Editorials

Occlusion therapy for amblyopia

BMJ 2007; 335 doi: https://doi.org/10.1136/bmj.39343.640938.80 (Published 04 October 2007) Cite this as: BMJ 2007;335:678
  1. Sjoukje E Loudon, research fellow1,
  2. Huibert J Simonsz, professor of ophthalmology2
  1. 1Children's Hospital Boston and Harvard Medical School, Department of Ophthalmology, Boston, MA 02115, USA
  2. 2Erasmus MC University Medical Centre Rotterdam, Department of Ophthalmology, PO Box 2040, 3000 CA Rotterdam, Netherlands
  1. seloudon{at}yahoo.com

    Electronic monitoring of compliance shows that prescribing longer periods of occlusion is not always better

    Amblyopia affects about 3-5% of the population. Occlusion therapy using an eye patch to cover the non-amblyopic eye for a couple of hours each day has been the principal means of treatment. The sensitive period in which vision loss can develop and be recovered is generally up to 6 years of age.1 In many European countries, population based screening and treatment by orthoptists has reduced the proportion of people with untreated or insufficiently treated amblyopia to about 1% of the population.2 3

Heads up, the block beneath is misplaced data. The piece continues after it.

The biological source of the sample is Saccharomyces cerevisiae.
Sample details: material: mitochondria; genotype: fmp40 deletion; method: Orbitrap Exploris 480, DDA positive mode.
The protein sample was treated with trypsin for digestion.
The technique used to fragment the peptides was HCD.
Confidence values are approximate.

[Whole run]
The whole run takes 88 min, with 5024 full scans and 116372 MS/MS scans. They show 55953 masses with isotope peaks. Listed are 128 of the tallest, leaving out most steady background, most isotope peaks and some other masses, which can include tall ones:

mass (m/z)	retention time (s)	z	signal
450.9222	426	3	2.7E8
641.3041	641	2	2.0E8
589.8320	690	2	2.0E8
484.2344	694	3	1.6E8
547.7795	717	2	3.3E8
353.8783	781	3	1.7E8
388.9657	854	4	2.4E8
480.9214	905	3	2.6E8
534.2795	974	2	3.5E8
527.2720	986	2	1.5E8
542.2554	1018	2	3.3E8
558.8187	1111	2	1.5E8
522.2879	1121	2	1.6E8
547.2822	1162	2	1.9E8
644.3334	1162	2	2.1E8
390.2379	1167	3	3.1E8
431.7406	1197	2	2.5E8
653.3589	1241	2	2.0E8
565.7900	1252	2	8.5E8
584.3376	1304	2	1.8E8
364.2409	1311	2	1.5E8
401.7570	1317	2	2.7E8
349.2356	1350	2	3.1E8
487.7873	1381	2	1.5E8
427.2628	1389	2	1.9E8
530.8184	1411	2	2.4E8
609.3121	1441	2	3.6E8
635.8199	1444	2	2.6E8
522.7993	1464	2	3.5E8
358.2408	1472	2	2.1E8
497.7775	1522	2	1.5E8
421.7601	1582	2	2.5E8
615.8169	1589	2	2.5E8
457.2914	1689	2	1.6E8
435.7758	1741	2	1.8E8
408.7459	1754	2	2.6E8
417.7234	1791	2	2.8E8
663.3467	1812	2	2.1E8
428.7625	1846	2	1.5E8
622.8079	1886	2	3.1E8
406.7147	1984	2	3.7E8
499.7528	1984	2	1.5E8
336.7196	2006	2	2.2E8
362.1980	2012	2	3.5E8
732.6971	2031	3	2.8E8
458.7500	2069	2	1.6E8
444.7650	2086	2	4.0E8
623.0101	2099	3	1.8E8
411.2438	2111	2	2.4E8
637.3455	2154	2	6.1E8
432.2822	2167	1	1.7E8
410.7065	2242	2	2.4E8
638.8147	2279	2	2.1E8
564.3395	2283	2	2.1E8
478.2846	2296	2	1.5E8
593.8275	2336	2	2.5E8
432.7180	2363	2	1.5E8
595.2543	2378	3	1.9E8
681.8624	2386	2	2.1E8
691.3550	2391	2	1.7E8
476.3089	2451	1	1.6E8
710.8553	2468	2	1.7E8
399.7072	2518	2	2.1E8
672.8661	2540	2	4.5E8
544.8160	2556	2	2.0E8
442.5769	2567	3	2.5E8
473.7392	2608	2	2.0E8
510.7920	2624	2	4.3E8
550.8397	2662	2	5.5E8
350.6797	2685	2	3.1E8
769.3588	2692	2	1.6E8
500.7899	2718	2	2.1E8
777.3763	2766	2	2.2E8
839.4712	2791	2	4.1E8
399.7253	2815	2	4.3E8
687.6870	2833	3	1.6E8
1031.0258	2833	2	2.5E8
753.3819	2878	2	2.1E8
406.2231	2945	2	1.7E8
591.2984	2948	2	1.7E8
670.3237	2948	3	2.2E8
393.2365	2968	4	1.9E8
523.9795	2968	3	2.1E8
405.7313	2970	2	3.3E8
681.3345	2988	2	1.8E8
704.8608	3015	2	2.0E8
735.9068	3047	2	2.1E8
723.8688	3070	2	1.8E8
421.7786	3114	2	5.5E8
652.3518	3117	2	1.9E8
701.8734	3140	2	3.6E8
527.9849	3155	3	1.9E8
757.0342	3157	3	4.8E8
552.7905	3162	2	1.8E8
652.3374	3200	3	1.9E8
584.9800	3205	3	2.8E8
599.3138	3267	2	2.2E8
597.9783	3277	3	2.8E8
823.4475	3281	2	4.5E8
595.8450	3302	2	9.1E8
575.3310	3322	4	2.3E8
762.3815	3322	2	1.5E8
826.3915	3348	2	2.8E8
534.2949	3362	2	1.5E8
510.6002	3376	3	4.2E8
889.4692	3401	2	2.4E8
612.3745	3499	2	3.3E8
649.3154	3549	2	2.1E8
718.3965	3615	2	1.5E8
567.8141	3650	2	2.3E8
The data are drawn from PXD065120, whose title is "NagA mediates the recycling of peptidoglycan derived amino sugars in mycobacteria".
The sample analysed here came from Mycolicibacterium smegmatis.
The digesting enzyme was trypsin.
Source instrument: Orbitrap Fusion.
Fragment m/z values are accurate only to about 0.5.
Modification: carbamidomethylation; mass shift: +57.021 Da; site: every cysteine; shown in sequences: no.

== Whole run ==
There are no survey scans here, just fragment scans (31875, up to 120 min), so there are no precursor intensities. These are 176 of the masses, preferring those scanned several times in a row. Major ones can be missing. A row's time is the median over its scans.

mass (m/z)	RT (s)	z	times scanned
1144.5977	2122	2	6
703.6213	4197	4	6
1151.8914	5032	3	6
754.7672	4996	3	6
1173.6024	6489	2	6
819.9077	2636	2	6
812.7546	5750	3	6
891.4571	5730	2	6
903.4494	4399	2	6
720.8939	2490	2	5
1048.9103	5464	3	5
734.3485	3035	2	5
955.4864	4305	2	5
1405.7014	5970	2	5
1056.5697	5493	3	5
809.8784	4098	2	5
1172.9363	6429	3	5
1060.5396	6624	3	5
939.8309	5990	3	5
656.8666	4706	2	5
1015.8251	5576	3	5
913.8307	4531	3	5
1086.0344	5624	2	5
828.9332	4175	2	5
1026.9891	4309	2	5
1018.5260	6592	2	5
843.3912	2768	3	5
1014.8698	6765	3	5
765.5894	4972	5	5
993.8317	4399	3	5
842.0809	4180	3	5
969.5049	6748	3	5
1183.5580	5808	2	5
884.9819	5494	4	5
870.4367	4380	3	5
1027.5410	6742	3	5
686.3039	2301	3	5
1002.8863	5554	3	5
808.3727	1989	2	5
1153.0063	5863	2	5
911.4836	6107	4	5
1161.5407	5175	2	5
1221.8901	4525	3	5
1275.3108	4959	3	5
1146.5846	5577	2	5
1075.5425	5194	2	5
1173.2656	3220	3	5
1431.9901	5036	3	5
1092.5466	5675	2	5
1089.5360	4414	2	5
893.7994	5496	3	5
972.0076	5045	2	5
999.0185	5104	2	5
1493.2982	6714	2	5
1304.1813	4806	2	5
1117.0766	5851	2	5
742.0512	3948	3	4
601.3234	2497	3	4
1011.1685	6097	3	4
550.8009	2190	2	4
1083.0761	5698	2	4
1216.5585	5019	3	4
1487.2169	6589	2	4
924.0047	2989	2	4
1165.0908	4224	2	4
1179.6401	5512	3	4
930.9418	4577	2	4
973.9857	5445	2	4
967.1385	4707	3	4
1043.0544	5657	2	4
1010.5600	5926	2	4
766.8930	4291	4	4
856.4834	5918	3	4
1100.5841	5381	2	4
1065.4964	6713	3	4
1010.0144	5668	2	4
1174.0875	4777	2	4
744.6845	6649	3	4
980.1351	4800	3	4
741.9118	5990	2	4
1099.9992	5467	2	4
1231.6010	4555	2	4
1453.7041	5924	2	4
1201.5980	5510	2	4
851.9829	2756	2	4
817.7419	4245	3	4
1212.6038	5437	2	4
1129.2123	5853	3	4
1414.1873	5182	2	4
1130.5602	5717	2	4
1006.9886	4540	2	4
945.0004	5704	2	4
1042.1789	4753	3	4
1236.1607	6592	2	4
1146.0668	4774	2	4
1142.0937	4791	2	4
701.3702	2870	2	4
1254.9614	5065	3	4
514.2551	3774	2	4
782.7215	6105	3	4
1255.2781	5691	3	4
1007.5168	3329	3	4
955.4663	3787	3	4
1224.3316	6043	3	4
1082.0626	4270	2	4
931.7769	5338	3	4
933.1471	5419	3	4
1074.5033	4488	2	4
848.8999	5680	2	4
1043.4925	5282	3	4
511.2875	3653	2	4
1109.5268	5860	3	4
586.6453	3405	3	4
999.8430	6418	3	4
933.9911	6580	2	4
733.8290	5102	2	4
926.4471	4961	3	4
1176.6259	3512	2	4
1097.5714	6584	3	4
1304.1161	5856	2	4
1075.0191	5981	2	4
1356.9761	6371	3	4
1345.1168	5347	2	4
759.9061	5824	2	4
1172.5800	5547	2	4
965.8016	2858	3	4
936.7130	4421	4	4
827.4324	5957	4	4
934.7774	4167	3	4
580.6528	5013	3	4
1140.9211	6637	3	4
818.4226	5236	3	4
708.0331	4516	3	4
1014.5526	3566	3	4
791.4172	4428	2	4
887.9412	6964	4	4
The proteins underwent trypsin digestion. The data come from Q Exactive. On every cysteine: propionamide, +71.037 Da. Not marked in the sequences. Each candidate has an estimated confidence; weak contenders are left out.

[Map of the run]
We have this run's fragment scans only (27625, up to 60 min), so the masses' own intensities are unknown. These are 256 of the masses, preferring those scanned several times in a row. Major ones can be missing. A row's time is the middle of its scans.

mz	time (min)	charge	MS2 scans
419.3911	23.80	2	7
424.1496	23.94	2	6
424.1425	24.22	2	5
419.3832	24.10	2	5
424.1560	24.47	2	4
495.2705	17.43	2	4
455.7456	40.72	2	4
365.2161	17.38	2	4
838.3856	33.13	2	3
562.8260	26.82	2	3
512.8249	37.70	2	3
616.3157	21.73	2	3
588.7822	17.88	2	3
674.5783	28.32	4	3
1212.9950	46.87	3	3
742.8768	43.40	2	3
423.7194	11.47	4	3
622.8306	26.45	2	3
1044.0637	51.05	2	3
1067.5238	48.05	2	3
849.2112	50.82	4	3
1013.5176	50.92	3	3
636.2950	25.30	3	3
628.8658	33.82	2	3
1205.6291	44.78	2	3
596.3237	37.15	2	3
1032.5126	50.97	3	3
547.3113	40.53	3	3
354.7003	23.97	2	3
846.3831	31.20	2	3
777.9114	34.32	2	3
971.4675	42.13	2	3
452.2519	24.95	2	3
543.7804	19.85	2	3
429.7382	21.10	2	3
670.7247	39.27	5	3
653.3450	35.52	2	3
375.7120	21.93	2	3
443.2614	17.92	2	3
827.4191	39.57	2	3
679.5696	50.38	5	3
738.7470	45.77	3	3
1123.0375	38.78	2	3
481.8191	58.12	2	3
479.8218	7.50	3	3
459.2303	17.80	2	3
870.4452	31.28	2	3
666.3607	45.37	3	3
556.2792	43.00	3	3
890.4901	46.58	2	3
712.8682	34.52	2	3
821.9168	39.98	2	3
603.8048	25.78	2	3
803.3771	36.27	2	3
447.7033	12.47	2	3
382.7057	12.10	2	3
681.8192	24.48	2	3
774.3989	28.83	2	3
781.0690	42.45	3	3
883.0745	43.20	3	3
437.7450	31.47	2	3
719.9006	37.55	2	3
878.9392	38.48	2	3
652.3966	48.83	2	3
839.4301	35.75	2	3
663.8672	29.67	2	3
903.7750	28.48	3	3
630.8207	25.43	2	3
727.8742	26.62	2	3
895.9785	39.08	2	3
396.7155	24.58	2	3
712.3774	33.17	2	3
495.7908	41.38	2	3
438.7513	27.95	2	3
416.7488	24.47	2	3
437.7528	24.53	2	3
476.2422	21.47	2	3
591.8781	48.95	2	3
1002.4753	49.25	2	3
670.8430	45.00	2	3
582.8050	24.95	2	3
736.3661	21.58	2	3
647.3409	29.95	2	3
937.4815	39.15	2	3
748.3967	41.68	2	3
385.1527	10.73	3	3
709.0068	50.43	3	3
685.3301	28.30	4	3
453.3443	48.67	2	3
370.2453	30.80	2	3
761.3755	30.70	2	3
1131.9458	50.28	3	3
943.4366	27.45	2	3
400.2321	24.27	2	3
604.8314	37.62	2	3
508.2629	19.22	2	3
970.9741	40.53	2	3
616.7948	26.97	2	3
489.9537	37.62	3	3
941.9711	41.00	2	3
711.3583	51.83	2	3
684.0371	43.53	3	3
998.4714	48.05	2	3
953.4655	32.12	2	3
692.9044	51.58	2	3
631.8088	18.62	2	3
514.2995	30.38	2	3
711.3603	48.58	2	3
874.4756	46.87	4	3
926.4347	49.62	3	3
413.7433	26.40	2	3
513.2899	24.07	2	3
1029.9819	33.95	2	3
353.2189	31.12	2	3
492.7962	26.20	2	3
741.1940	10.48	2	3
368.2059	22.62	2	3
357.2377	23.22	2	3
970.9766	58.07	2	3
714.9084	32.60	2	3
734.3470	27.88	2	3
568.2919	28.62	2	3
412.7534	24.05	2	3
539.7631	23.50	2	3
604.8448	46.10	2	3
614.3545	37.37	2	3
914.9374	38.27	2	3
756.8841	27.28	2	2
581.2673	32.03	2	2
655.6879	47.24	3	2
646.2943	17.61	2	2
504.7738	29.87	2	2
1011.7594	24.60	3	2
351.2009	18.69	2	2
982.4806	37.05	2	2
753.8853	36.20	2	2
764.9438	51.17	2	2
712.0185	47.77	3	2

The effectiveness of screening and treatment for amblyopia in the United Kingdom has been questioned because of insufficient evidence from randomised controlled trials,4 and an effort is now being made to assess its effectiveness and cost. In this week's BMJ, a randomised controlled trial by Stewart and colleagues compares the effect of prescribing six or 12 hours of occlusion each …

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